I remember being 8 years old and watching my mother get dressed in the bathroom. It was the late '80s, and my mom leaned in close to the mirror to draw black eyeliner around her lips, then blended it in with red lipstick. Her hair was short and funky. I stood beside her, asking her why she had to leave. When she said she was going to a concert, I sighed with jealousy and said, "I want to be like you when I grow up." She stopped what she was doing, looked down at me, and said, "I want you to be everything I am not."
In some ways, her wish came true. My mother started an Associate's degree, but for reasons I don't know, she never finished. I went to college, graduated from law school, and will soon have my Master's in creative writing. I got married on March 27, 2010, because it was a week before my 30 birthday. My mother did not marry until she was in her 50s. I waited to have kids until I was 33. My mom had me at 17, right before she gradated high school. Being raised by a single, teen mom taught me that being a mother is only a part of one's identity. It's not the sum total of everything you are.
In my teens, I was embarrassed to have such a young parent. We wore the same size clothes and often shared outfits and shoes. She candidly talked about boys and sex, which was the last topic I ever wanted to discuss with my mother. Everyone who knew my mom loved her — my friends growing up, my best friends from college, my coworkers — maybe more than they loved me.
As a child, it was hard not to resent the fact that sometimes other responsibilities got in the way of her being with me. But as a mother now looking back on what had to be an entirely overwhelming responsibility for a woman in her 20s, I've learned that caring for your family doesn't always mean being a caretaker.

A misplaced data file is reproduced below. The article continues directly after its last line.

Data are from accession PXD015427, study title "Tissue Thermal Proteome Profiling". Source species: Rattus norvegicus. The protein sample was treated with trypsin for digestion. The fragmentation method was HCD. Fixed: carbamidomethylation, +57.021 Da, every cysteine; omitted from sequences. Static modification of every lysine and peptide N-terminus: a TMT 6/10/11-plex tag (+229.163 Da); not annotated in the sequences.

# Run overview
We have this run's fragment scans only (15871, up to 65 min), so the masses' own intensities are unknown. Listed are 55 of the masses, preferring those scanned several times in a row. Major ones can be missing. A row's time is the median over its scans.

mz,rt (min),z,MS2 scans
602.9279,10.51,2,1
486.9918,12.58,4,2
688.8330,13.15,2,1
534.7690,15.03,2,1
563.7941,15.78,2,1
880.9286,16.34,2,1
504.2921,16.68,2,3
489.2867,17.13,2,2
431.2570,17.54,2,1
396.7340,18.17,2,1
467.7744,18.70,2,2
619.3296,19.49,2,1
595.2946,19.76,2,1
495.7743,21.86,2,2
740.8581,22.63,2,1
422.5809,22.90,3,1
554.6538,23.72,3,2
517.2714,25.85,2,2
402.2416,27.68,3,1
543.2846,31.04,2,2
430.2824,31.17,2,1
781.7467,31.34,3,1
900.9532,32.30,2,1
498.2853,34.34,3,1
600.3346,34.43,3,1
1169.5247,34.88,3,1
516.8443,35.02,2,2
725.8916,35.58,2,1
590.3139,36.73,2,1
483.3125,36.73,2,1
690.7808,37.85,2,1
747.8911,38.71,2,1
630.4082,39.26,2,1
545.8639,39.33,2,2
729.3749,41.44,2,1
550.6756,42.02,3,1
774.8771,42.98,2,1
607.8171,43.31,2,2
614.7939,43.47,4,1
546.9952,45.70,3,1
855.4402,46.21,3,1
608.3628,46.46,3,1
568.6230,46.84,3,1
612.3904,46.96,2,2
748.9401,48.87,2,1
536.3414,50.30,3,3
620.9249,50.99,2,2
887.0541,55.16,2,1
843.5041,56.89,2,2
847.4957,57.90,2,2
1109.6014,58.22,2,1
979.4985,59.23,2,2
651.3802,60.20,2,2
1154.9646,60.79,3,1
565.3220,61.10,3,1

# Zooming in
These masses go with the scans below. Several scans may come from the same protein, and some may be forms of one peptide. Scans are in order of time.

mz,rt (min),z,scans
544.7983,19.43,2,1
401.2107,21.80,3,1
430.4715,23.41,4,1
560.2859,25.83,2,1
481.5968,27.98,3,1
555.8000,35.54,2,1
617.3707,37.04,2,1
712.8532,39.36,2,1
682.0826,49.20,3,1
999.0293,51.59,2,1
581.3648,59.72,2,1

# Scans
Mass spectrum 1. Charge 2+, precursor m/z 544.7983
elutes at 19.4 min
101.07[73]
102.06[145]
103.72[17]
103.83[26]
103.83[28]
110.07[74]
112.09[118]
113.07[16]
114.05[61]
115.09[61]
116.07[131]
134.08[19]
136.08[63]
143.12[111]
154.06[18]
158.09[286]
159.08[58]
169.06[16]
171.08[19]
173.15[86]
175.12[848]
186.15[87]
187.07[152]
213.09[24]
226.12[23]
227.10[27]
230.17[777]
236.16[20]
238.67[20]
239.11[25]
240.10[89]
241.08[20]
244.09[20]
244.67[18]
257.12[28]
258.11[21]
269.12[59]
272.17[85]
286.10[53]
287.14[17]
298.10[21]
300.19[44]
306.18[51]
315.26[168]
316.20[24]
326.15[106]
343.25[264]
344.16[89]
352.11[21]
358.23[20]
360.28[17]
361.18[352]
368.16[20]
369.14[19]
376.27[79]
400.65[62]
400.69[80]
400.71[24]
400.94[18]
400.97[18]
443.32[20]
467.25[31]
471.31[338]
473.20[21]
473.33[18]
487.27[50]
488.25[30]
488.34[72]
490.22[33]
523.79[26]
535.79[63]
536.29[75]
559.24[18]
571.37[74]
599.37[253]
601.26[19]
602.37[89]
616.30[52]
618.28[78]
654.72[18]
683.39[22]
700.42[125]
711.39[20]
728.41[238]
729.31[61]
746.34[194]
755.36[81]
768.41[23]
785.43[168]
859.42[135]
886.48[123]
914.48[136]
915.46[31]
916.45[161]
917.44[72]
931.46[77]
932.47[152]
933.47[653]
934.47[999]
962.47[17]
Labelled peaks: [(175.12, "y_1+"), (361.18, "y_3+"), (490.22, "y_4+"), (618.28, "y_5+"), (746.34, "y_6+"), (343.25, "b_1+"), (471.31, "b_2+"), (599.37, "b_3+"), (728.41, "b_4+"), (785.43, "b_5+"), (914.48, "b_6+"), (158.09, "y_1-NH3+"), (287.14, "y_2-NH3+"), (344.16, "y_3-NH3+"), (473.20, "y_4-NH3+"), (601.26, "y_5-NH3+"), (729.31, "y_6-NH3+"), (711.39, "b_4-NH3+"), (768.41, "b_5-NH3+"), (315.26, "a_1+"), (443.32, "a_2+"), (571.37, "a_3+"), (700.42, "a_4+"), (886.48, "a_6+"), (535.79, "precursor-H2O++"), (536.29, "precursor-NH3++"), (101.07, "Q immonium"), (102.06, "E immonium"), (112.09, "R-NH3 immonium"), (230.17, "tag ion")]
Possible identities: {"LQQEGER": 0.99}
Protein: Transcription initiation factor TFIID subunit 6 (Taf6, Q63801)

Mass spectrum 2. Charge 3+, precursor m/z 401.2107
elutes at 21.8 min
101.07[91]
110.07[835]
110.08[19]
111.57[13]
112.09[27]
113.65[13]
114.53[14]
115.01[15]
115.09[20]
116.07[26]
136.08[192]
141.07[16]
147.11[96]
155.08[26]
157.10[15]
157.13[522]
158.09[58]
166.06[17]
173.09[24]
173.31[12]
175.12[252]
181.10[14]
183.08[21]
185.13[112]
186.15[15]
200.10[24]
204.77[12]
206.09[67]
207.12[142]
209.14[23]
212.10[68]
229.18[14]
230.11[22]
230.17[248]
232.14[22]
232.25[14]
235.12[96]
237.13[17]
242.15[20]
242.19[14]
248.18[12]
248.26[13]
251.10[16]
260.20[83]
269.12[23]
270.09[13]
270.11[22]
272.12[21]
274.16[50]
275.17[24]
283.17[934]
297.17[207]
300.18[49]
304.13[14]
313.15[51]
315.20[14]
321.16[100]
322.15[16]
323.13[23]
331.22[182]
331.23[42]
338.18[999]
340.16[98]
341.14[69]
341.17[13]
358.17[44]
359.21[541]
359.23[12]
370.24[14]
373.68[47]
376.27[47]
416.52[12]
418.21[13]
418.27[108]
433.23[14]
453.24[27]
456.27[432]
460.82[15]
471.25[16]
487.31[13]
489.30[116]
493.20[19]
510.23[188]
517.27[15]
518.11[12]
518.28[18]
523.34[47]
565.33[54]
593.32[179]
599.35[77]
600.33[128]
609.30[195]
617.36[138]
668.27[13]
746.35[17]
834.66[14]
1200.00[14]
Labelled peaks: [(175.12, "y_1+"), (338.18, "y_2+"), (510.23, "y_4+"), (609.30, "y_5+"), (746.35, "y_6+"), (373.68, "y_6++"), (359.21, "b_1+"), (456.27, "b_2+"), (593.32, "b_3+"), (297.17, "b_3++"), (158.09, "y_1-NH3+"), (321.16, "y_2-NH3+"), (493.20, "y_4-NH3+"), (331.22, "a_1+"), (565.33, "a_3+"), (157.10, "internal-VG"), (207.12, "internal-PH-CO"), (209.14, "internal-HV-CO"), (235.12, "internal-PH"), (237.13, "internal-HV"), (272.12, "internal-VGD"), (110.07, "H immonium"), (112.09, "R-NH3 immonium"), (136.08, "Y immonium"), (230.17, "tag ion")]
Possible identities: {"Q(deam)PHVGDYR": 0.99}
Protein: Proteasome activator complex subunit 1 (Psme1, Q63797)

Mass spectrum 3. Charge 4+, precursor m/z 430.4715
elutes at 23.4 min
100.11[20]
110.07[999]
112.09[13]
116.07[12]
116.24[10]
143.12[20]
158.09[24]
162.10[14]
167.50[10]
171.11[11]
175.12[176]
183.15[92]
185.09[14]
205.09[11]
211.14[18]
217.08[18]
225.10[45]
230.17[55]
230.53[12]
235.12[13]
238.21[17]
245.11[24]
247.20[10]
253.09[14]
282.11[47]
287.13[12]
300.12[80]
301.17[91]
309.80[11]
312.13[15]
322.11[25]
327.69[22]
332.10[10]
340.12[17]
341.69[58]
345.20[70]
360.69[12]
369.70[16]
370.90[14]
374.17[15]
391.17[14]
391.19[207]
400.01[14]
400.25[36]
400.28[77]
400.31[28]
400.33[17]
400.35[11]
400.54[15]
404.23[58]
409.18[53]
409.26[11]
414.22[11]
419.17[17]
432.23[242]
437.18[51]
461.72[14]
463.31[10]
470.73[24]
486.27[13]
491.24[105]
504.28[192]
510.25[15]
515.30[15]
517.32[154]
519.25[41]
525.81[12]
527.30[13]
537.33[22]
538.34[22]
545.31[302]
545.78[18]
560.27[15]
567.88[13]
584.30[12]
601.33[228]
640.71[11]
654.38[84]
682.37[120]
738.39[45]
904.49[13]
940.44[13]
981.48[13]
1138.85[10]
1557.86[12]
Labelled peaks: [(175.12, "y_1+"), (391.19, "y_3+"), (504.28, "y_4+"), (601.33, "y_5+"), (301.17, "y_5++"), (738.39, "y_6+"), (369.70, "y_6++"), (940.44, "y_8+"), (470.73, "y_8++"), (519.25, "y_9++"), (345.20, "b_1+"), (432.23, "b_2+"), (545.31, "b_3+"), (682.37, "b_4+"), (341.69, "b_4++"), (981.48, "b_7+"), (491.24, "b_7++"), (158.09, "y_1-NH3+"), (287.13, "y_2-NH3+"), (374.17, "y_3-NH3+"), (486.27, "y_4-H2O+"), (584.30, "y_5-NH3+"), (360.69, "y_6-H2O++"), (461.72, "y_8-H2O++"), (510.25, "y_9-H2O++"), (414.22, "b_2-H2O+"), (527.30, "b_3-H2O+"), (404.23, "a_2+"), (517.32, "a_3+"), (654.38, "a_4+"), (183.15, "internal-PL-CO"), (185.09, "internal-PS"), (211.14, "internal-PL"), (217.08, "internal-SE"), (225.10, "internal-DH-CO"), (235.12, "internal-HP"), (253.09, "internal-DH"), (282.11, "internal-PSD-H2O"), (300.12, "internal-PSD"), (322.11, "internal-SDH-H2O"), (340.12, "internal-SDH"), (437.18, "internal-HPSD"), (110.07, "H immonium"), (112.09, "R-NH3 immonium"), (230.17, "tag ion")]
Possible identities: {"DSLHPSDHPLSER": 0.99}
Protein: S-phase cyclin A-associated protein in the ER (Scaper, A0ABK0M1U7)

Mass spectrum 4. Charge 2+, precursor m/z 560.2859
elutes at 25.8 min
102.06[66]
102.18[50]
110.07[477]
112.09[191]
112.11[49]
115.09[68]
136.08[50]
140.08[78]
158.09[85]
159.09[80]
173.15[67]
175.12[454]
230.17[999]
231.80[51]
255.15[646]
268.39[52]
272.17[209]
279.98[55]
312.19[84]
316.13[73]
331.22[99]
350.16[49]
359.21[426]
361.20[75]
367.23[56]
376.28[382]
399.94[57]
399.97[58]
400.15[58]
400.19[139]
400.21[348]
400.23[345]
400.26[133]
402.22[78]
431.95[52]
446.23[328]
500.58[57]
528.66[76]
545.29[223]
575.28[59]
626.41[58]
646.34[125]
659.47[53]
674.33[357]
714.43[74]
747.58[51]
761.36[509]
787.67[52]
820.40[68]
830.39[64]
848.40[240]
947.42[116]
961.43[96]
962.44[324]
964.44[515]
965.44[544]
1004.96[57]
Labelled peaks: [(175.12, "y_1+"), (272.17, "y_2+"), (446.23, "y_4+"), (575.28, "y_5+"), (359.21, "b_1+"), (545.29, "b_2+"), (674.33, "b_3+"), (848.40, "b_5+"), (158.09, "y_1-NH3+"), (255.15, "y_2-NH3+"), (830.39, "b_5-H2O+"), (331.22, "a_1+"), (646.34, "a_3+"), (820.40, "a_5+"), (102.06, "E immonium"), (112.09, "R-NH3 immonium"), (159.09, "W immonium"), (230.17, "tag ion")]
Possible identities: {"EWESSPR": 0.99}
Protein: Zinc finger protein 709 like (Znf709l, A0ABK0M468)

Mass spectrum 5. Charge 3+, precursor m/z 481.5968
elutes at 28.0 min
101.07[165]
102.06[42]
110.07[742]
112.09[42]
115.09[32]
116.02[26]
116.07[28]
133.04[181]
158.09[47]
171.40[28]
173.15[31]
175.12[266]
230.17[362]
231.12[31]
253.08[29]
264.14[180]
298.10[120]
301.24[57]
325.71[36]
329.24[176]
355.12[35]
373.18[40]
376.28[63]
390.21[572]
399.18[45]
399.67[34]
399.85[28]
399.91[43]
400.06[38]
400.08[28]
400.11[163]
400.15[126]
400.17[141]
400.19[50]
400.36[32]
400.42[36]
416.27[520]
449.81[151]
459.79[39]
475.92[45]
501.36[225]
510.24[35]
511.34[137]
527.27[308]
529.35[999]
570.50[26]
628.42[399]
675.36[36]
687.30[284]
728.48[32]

She worked long hours when I was growing up, leaving my aunt to get me dressed for school, to feed me dinner, or to give me baths at night. For my extended family — made up mainly of single women and older disabled men — she was the bread winner. At the time, I didn't realize that she was doing so much for everyone else. It's only now, as an adult realizing how much it costs to take care of a family, that I understand her sacrifice. No wonder she didn't have time to finish that Associate's degree.
When I was in kindergarten, I wrote a book called Shirley's Blocks. My teacher submitted it to a state-wide contest and I won. The awards ceremony was a big deal. I was supposed to walk across the stage and received a giant gold medal for my book, which my teacher had bound and was going to present to me on stage. But, my mother either didn't remember the time of the show, or just couldn't get me out the door, on the road, and at the theater in time. When we finally arrived, I had missed my part in the awards program. I was devastated. So much so that when I think about that moment, I'm still hurt.
My mom gave me the freedom to happily enjoy the parts of my life that belonged to me and not my kids. I'd never be the mother I am today without her sage advice.
As a child, it was hard not to resent the fact that sometimes other responsibilities got in the way of her being with me. But as a mother now looking back on what had to be an entirely overwhelming responsibility for a woman in her 20s, I've learned that caring for your family doesn't always mean being a caretaker. Sometimes it means making sure there's food on the table and a roof over everyone's heads.